Simply put, DCIM helps data centre managers rule the kingdom without question of the legitimacy of their rule. The reason? The solution enables data centre managers to move away from Excel spreadsheets and notepads and gives them a personal ‘data centre assistant’ keeping track of a plethora of readings from throughout the data centre. It presents one view of the whole estate.

A real Excalibur will automate device discovery, workflow management, and reporting across the entire data centre technology stack: Physical, virtual, and edge, including software and IoT devices.

This means that data on all elements of the data centre domain is more accurate, immediate, and actionable, reducing the burden on the data centre manager – leaving them more time to improve and action positive changes based on this data. This means time to plan and strategize, to become a wise and beneficent ruler, able to look over the horizon to see upcoming threats to the kingdom.

Thus, the organisation can bask in the best quality of service, up time, and capacity planning they’ve ever received: Application uptime, speed of service, and ability to innovate all stemming from the stable base of the data centre, because the ruler can see, understand, and step in not only to solve historic issues, but even use this data to foretell the future with predictive analytics. These include pointing out future power issues, capacity crunches, predicted bandwidth squeezes, and hotspots in the aisles to cool down before equipment starts to wear to fast.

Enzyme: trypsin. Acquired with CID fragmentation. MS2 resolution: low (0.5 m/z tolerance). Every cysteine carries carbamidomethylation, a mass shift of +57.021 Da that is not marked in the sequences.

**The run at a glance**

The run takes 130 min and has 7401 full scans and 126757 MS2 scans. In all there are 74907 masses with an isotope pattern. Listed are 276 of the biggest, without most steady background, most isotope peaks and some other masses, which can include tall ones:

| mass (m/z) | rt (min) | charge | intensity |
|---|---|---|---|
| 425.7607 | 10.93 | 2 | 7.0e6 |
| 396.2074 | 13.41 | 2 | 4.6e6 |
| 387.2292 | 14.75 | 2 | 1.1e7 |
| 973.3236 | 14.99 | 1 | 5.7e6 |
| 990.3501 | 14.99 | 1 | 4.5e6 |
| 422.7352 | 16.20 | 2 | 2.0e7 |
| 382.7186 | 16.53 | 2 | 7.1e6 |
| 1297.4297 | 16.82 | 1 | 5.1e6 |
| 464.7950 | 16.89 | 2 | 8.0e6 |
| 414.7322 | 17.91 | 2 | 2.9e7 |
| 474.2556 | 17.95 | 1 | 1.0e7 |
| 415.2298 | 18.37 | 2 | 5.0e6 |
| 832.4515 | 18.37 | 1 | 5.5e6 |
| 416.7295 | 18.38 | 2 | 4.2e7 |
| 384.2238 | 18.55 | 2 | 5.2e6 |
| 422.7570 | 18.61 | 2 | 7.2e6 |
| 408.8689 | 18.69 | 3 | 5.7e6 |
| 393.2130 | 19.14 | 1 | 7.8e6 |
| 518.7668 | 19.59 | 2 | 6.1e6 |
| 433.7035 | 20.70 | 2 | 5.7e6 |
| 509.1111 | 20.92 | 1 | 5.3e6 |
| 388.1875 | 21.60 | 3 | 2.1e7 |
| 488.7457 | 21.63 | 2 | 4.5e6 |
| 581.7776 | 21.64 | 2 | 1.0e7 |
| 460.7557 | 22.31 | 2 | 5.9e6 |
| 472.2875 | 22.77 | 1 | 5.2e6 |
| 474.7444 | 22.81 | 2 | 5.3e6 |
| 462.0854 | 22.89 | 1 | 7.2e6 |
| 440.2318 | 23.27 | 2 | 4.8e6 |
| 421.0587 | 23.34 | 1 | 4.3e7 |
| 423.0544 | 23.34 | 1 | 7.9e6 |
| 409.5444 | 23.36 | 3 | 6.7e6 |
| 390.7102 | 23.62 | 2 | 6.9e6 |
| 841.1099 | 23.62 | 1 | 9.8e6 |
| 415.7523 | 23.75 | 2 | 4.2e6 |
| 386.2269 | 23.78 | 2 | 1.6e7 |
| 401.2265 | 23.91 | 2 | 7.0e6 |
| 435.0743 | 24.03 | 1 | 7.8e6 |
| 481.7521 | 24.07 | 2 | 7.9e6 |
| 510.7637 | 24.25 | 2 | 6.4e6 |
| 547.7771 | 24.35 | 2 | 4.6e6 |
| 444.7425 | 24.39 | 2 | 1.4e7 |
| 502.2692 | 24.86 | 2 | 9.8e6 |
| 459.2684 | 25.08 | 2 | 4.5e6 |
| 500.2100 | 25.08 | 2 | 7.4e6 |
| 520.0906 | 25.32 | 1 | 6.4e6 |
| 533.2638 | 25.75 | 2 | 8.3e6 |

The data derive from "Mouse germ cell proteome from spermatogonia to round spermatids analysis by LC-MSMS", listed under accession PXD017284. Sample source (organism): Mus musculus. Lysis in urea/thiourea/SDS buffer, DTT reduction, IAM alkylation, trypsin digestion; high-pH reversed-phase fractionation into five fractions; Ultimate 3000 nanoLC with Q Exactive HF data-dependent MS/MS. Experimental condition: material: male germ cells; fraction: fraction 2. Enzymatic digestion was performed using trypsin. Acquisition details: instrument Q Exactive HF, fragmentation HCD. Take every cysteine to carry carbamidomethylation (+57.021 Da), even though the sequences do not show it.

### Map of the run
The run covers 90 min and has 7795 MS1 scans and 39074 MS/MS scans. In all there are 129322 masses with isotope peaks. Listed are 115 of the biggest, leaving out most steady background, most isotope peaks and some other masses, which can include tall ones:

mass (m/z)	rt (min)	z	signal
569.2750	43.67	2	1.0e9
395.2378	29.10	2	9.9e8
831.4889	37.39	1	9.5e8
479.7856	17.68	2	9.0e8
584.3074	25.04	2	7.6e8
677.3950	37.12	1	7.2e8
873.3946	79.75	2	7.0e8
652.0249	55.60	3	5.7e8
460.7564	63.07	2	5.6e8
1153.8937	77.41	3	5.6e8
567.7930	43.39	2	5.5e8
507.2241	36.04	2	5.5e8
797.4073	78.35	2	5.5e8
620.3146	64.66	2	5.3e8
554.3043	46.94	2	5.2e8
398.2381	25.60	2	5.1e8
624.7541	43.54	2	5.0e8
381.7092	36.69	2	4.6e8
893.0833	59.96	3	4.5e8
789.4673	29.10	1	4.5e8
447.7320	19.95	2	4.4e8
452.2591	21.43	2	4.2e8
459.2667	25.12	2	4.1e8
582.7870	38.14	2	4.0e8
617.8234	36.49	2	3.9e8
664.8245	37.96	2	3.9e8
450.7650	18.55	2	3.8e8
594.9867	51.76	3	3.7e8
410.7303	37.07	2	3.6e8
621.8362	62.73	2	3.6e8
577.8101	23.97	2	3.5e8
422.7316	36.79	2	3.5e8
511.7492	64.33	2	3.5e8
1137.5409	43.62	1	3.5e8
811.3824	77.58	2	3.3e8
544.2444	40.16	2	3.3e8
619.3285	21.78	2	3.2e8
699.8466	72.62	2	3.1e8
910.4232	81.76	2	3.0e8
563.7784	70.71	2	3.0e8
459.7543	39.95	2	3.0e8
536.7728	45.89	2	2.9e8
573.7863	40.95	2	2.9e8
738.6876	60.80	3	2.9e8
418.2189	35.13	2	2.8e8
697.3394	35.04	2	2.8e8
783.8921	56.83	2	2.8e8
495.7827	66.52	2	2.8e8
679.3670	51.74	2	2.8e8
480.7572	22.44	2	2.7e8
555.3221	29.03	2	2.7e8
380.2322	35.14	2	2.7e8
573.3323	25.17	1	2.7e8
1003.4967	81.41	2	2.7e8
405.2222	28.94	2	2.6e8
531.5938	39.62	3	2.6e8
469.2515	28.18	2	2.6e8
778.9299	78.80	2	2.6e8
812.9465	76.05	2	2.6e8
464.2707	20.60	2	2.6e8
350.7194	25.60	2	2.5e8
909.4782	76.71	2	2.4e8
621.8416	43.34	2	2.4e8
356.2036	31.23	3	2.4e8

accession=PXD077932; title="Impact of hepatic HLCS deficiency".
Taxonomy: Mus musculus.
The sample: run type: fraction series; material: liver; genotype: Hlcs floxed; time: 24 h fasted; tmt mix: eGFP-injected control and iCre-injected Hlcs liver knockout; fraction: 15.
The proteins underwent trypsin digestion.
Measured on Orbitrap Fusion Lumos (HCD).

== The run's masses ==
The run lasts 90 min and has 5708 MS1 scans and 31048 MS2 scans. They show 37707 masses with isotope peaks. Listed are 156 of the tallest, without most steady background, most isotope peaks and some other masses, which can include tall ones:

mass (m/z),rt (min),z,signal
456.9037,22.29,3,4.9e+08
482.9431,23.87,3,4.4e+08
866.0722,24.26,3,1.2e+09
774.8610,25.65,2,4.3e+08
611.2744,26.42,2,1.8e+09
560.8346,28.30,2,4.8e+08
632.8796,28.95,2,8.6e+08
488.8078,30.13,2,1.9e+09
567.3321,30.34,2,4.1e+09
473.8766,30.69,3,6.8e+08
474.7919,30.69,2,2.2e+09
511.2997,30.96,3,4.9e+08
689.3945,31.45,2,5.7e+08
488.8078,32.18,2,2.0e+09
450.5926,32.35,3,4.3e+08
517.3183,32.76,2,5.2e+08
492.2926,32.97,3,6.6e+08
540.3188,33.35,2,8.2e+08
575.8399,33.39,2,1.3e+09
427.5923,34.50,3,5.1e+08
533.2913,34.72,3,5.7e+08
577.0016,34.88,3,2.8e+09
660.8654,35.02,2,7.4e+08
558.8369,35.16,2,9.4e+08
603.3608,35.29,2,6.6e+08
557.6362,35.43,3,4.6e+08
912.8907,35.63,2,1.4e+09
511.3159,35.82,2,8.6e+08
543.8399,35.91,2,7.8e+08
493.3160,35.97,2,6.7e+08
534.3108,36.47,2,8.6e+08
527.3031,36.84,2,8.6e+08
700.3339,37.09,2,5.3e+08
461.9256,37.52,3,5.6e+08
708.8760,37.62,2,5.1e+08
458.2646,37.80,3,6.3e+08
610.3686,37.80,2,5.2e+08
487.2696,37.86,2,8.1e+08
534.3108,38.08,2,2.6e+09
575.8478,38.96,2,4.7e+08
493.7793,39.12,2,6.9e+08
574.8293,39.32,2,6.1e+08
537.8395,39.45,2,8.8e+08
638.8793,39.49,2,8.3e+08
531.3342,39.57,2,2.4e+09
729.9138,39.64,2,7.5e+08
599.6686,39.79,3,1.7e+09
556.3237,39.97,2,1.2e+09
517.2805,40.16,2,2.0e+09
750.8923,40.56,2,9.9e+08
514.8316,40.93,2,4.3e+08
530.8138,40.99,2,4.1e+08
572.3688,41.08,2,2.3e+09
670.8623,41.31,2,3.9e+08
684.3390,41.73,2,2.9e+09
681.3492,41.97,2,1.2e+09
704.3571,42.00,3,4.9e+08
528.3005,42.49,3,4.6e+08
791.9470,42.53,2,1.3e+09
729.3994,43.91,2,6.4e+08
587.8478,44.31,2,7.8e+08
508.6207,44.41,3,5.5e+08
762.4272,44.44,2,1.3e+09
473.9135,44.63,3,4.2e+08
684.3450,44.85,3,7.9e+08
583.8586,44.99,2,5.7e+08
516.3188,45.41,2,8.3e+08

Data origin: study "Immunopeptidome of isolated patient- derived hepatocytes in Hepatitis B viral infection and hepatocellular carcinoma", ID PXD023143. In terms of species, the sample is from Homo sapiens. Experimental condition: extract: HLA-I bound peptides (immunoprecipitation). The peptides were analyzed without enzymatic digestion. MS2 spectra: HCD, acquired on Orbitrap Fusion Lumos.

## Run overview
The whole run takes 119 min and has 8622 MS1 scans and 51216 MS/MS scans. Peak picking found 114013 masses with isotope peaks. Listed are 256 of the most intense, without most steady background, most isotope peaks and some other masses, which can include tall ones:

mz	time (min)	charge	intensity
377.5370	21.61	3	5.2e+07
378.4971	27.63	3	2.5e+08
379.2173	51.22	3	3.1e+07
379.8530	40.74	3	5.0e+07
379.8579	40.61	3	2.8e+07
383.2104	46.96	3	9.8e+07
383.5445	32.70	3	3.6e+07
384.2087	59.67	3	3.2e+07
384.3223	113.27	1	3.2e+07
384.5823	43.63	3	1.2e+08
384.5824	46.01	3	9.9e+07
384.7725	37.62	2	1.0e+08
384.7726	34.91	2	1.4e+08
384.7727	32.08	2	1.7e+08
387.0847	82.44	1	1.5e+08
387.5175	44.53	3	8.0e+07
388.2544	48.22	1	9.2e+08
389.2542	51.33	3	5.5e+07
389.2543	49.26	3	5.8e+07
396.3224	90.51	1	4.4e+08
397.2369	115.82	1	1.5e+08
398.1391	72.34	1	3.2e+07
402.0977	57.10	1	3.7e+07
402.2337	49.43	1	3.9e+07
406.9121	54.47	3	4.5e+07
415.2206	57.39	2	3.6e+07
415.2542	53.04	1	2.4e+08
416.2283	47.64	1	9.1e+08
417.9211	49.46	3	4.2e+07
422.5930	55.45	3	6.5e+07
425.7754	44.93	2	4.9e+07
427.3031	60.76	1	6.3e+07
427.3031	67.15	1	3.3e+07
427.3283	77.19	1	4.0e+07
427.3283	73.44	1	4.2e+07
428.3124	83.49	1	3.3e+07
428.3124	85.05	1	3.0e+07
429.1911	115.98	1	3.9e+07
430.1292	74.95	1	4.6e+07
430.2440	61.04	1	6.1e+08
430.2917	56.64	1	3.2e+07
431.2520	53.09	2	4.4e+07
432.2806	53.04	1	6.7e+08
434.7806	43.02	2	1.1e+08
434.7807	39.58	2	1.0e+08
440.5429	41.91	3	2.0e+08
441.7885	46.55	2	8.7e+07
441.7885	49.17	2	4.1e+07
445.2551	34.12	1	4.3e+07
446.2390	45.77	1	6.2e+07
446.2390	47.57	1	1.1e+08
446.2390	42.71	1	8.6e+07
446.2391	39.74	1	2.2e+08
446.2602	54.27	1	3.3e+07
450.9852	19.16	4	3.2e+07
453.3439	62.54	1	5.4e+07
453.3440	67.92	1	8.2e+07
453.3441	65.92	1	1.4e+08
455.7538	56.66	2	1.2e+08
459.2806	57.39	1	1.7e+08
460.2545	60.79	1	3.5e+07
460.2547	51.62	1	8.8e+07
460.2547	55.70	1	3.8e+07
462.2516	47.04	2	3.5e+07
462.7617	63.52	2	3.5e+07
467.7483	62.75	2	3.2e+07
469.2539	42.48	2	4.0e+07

To paint a simpler picture: DCIM exists to minimise risks whilst improving efficiency and transparency for the entire organisation.

Given that the biggest network management challenges for data centres currently revolve around a drive to greater transparency and overall efficiency in a complex and rapidly growing landscape of applications and data volumes: It’s a needful technology. The increasing number of assets being added to the data centre, from network servers to switches and racks, is adding to the complexity of the on-premise set up – which has an inverse effect on network performance.

Even cloud computing providers are not immune to these challenges – in fact, they have them on an even grander scale. All the issues bedevilling an on-premise data centre are present in the cloud, and so cloud service providers likewise face an even more pressing need to manage their data centres to the ‘nth degree’ to ensure the five nines, or whatever service level agreements providers guarantee their customers.

The right solutions shorten the timeframe to action and response, reduces the required man-hours to fix breaks and install new solutions of all types, and minimises errors across the board. The result: A well-run kingdom, a better run business, significant cost and time savings, and a stable platform for innovation in all things IT for the business to build on. Not to mention returning sanity to a frazzled data centre management service team, simply looking to deliver a great service to their users.